David Rodeback's Blog
Local Politics and Culture, National Politics,
Saturday, October 19, 2013
Meet the American Fork Candidates, Round One: Analysis and Commentary
Having reported last time, as evenly as I can, on Thursday's meet-the-candidates event, I now turn to my own thoughts. (Part 1 of 2.)
Last time I summarized what the candidates said at Thursday evening's meet-the-candidates event in American Fork. There are links to audio there too.
Here -- in this post and the next, which I'm posting simultaneously -- I'll tell you what I think. We'll start with some happy stuff about the whole group. As we move on from that, bear in mind that thoughtful rebuttal is always welcome here and will be posted, assuming it's readable, civilized, etc.
The cast of characters includes Mayor James (J. H.) Hadfield, a one-term incumbent, and Bill Thresher, his challenger. Only three candidates remain for two city council seats, Glen Anderson having dropped out after the primary. They are incumbent Craig Nielsen and challengers Carlton Bowen and Jeffrey Shorter.
Cause for Praise (And I'm Not Just Being Kind)
Here is a blessing we ought to notice and appreciate, because it doesn't come every election day: As far as I can tell, all five candidates whose names will appear on my American Fork ballot in November are good, decent men who want to serve their community. They have enjoyed some success in their professional lives, and they have shown themselves willing to take the public beatings we administer to candidates for elective office, to say nothing of the slings and arrows they'll attract if they win -- and three of them will win. I am not aware that any of them wants to use City office as a stepping stone for higher office, which is sometimes a bad thing. I don't know anything to impeach any of them personally, even though one of them used to call me Bishop, and vice versa. All of them seem likable enough.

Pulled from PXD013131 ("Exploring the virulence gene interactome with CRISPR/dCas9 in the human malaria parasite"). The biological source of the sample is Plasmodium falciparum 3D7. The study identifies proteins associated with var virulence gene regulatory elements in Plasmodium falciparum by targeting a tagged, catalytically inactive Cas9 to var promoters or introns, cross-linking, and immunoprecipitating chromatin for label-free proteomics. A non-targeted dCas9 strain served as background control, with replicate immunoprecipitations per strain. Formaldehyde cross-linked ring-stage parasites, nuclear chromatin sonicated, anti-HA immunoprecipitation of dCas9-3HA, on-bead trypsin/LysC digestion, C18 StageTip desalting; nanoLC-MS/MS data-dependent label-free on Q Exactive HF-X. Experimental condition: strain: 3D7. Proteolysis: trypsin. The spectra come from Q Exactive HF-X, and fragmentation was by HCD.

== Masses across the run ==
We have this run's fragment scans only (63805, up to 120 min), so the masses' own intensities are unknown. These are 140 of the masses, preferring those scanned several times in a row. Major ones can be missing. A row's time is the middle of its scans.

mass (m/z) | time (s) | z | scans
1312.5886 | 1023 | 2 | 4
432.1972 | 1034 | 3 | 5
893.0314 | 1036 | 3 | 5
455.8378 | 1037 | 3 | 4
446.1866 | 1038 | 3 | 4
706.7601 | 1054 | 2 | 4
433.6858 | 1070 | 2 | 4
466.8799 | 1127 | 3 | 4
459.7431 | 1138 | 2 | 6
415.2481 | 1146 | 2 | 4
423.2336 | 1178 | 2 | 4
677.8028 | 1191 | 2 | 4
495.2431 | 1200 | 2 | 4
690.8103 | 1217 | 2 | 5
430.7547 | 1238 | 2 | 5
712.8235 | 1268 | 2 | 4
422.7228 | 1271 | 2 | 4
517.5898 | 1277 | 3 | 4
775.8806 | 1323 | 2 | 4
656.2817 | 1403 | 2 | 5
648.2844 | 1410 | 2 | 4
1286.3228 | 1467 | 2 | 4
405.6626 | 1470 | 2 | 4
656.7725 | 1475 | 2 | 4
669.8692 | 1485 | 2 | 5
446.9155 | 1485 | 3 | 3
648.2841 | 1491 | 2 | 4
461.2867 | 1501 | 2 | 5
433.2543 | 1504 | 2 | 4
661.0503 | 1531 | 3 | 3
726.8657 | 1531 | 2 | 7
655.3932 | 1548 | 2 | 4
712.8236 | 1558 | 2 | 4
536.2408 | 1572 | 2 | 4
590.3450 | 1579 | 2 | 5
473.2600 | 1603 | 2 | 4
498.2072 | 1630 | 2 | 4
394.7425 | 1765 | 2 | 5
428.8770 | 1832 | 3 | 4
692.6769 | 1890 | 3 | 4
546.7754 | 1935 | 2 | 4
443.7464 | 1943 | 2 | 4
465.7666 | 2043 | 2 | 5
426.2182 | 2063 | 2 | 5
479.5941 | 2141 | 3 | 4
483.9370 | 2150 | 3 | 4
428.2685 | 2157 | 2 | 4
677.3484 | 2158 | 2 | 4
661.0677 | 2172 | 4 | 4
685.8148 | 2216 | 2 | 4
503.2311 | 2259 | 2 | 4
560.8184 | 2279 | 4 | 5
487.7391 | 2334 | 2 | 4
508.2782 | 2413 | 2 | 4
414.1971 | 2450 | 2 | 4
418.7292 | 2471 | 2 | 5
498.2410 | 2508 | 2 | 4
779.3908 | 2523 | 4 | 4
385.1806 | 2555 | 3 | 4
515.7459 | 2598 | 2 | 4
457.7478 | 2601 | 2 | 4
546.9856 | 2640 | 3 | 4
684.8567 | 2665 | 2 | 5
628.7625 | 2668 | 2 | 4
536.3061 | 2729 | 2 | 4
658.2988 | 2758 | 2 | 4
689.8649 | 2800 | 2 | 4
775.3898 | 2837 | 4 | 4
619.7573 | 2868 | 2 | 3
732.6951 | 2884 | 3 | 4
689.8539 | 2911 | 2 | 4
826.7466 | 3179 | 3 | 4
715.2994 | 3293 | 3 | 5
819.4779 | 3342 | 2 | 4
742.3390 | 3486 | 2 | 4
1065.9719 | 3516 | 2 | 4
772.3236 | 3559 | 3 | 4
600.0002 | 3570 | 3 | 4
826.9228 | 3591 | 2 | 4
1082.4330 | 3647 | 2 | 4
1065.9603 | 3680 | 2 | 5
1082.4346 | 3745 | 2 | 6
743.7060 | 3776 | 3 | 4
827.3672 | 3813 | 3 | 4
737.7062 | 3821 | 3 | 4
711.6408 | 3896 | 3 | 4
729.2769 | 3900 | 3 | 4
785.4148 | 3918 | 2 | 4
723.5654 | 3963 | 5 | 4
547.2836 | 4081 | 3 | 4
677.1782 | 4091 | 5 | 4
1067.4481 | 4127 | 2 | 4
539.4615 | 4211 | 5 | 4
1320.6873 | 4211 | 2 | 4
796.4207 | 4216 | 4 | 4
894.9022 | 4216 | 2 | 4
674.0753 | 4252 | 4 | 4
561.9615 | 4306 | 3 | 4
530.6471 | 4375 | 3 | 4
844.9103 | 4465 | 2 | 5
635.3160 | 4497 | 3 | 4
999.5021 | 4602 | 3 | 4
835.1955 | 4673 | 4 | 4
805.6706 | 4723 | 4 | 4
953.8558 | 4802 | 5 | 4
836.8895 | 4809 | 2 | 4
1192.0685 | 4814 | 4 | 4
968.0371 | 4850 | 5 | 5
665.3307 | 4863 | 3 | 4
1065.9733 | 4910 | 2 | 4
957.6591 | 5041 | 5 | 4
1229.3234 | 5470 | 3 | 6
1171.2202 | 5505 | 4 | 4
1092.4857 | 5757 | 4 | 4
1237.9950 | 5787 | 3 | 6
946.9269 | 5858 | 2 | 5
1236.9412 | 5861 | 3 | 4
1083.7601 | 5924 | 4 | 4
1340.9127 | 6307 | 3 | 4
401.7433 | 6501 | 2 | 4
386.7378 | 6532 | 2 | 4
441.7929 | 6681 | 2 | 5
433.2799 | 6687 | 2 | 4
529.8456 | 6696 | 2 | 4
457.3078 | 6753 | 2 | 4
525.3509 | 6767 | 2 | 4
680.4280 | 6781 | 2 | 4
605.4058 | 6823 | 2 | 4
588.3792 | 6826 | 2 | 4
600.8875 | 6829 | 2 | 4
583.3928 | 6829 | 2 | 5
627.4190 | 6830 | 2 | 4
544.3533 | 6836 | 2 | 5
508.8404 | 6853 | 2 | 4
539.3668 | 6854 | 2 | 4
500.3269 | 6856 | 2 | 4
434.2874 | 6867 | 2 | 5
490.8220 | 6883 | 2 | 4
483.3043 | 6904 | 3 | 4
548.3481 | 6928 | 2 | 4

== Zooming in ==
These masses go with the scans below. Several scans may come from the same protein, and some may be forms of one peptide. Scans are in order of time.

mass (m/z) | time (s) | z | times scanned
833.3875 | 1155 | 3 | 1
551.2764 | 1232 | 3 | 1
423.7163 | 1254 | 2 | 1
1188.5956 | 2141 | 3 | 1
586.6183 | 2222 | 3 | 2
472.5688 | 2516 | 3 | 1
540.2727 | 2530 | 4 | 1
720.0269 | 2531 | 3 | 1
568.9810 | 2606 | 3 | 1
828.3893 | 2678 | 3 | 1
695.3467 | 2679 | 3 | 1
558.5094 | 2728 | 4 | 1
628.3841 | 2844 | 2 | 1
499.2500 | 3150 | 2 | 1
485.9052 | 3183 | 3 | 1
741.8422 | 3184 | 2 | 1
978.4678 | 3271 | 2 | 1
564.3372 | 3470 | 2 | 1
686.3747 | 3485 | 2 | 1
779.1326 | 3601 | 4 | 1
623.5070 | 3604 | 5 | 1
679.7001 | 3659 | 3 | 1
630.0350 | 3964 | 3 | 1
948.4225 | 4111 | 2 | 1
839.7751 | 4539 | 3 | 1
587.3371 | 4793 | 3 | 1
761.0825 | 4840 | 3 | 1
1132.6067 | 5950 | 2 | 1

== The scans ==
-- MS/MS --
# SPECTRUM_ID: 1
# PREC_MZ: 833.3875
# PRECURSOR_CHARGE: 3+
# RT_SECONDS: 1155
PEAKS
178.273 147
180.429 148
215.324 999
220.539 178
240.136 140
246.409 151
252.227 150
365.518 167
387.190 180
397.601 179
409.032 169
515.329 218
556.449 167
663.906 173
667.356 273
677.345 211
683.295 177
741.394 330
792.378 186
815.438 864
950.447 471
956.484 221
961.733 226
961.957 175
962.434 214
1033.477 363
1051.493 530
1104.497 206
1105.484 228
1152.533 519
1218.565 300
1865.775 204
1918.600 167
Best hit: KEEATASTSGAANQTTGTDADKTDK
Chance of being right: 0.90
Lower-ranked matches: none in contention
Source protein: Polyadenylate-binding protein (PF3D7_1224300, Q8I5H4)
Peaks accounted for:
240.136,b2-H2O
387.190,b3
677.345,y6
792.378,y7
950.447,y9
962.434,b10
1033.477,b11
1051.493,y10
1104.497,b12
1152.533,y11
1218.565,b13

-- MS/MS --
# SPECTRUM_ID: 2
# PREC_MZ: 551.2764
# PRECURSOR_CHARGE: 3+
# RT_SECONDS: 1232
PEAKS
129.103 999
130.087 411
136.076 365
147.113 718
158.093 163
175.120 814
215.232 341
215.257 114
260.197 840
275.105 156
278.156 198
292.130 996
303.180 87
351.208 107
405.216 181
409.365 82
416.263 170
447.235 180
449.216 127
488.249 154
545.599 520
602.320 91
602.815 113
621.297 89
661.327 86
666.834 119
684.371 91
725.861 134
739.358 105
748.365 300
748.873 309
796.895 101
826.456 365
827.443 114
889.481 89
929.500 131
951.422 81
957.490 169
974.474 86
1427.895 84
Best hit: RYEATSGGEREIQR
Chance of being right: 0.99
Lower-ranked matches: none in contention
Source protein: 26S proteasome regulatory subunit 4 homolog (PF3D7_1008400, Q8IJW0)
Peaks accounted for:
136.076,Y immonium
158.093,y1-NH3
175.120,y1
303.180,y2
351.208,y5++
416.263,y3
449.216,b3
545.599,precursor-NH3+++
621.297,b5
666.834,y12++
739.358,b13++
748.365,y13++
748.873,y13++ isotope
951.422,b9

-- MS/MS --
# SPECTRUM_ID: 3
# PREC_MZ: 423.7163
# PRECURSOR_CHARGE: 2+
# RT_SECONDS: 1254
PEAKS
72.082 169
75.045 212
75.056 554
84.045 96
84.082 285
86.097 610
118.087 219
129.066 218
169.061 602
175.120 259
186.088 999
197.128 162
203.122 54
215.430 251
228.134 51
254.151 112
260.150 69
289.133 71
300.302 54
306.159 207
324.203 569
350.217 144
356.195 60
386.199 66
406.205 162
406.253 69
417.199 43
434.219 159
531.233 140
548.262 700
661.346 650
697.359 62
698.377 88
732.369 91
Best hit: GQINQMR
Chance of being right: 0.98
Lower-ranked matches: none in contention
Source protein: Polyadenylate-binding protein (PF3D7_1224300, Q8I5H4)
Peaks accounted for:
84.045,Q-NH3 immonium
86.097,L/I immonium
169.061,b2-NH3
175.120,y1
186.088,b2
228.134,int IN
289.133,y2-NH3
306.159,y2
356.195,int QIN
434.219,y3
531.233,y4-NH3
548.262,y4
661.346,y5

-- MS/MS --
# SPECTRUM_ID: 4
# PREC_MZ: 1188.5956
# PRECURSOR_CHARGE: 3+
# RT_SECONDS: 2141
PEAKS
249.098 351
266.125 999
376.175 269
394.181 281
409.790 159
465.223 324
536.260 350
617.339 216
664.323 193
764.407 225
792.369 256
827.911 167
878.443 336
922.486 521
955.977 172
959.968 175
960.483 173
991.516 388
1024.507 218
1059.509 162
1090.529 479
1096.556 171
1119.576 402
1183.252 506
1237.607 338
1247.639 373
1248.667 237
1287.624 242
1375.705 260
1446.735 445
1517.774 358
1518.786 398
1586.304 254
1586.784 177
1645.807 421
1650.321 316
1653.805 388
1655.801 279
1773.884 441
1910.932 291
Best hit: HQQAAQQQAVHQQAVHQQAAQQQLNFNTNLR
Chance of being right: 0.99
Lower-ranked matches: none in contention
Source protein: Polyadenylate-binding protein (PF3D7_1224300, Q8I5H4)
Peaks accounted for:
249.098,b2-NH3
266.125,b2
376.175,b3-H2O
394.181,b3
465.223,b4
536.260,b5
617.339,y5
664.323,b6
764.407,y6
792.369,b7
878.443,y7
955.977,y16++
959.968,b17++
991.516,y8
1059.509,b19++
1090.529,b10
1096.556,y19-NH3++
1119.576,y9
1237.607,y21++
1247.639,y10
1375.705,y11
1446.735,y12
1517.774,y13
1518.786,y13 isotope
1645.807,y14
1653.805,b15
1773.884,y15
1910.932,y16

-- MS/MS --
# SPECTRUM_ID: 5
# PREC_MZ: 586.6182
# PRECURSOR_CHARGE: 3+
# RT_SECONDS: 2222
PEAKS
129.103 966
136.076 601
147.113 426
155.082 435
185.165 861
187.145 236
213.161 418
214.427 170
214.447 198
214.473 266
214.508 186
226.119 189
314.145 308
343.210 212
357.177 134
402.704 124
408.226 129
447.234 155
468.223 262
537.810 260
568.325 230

Here's another happy thing, if you don't mind my seeing with my campaign manager's eye for a moment. (By the way, I'm not managing any of these campaigns.) Thursday evening, four of the five candidates were fielding questions in the first meet-the-candidates event of their first political campaign. Even incumbent Councilman Craig Nielsen is in his first campaign, having been appointed to fill the last year of Dale Gunther's unfinished term on the council. A sufficient volume of rookie mistakes can take over such events in about three different unpleasant ways, but these rookies avoided some (not all) of the common missteps, so we never reached a critical mass. I was also pleased that no one ventured out on the familiar but ridiculous "special interests" limb, darkly averring that someone is taking something from someone to do something, but never saying what or from whom.
Please don't forget these positive things, as you read on. They will help you to appreciate that the mistakes I will identify are typical of good men, not bad men.
I'm about to criticize some of them for an offense I doubt they know they are committing. As part of that, I'm about to say they're getting some of the facts wrong, but I don't think they realize they're doing that, either. I'm certainly not accusing them of lying; I'm saying they are mistaken. The moral difference is vast indeed, but I have to mention it, because it isn't obvious to everyone.
Finally, if I assert that someone isn't quite ready for the office he seeks, I'm not saying he will never be good at it, if he wins, or that he won't try hard, or that he cannot get ready before running again, if he loses this time.
I don't prefer incumbents by default, but I don't think incumbency is synonymous with evil, either. For example, in 2010 I reluctantly helped retire Senator Robert Bennett, whom I liked in most ways. In 2012 I was pleased to help elect Senator Orrin Hatch to his seventh term.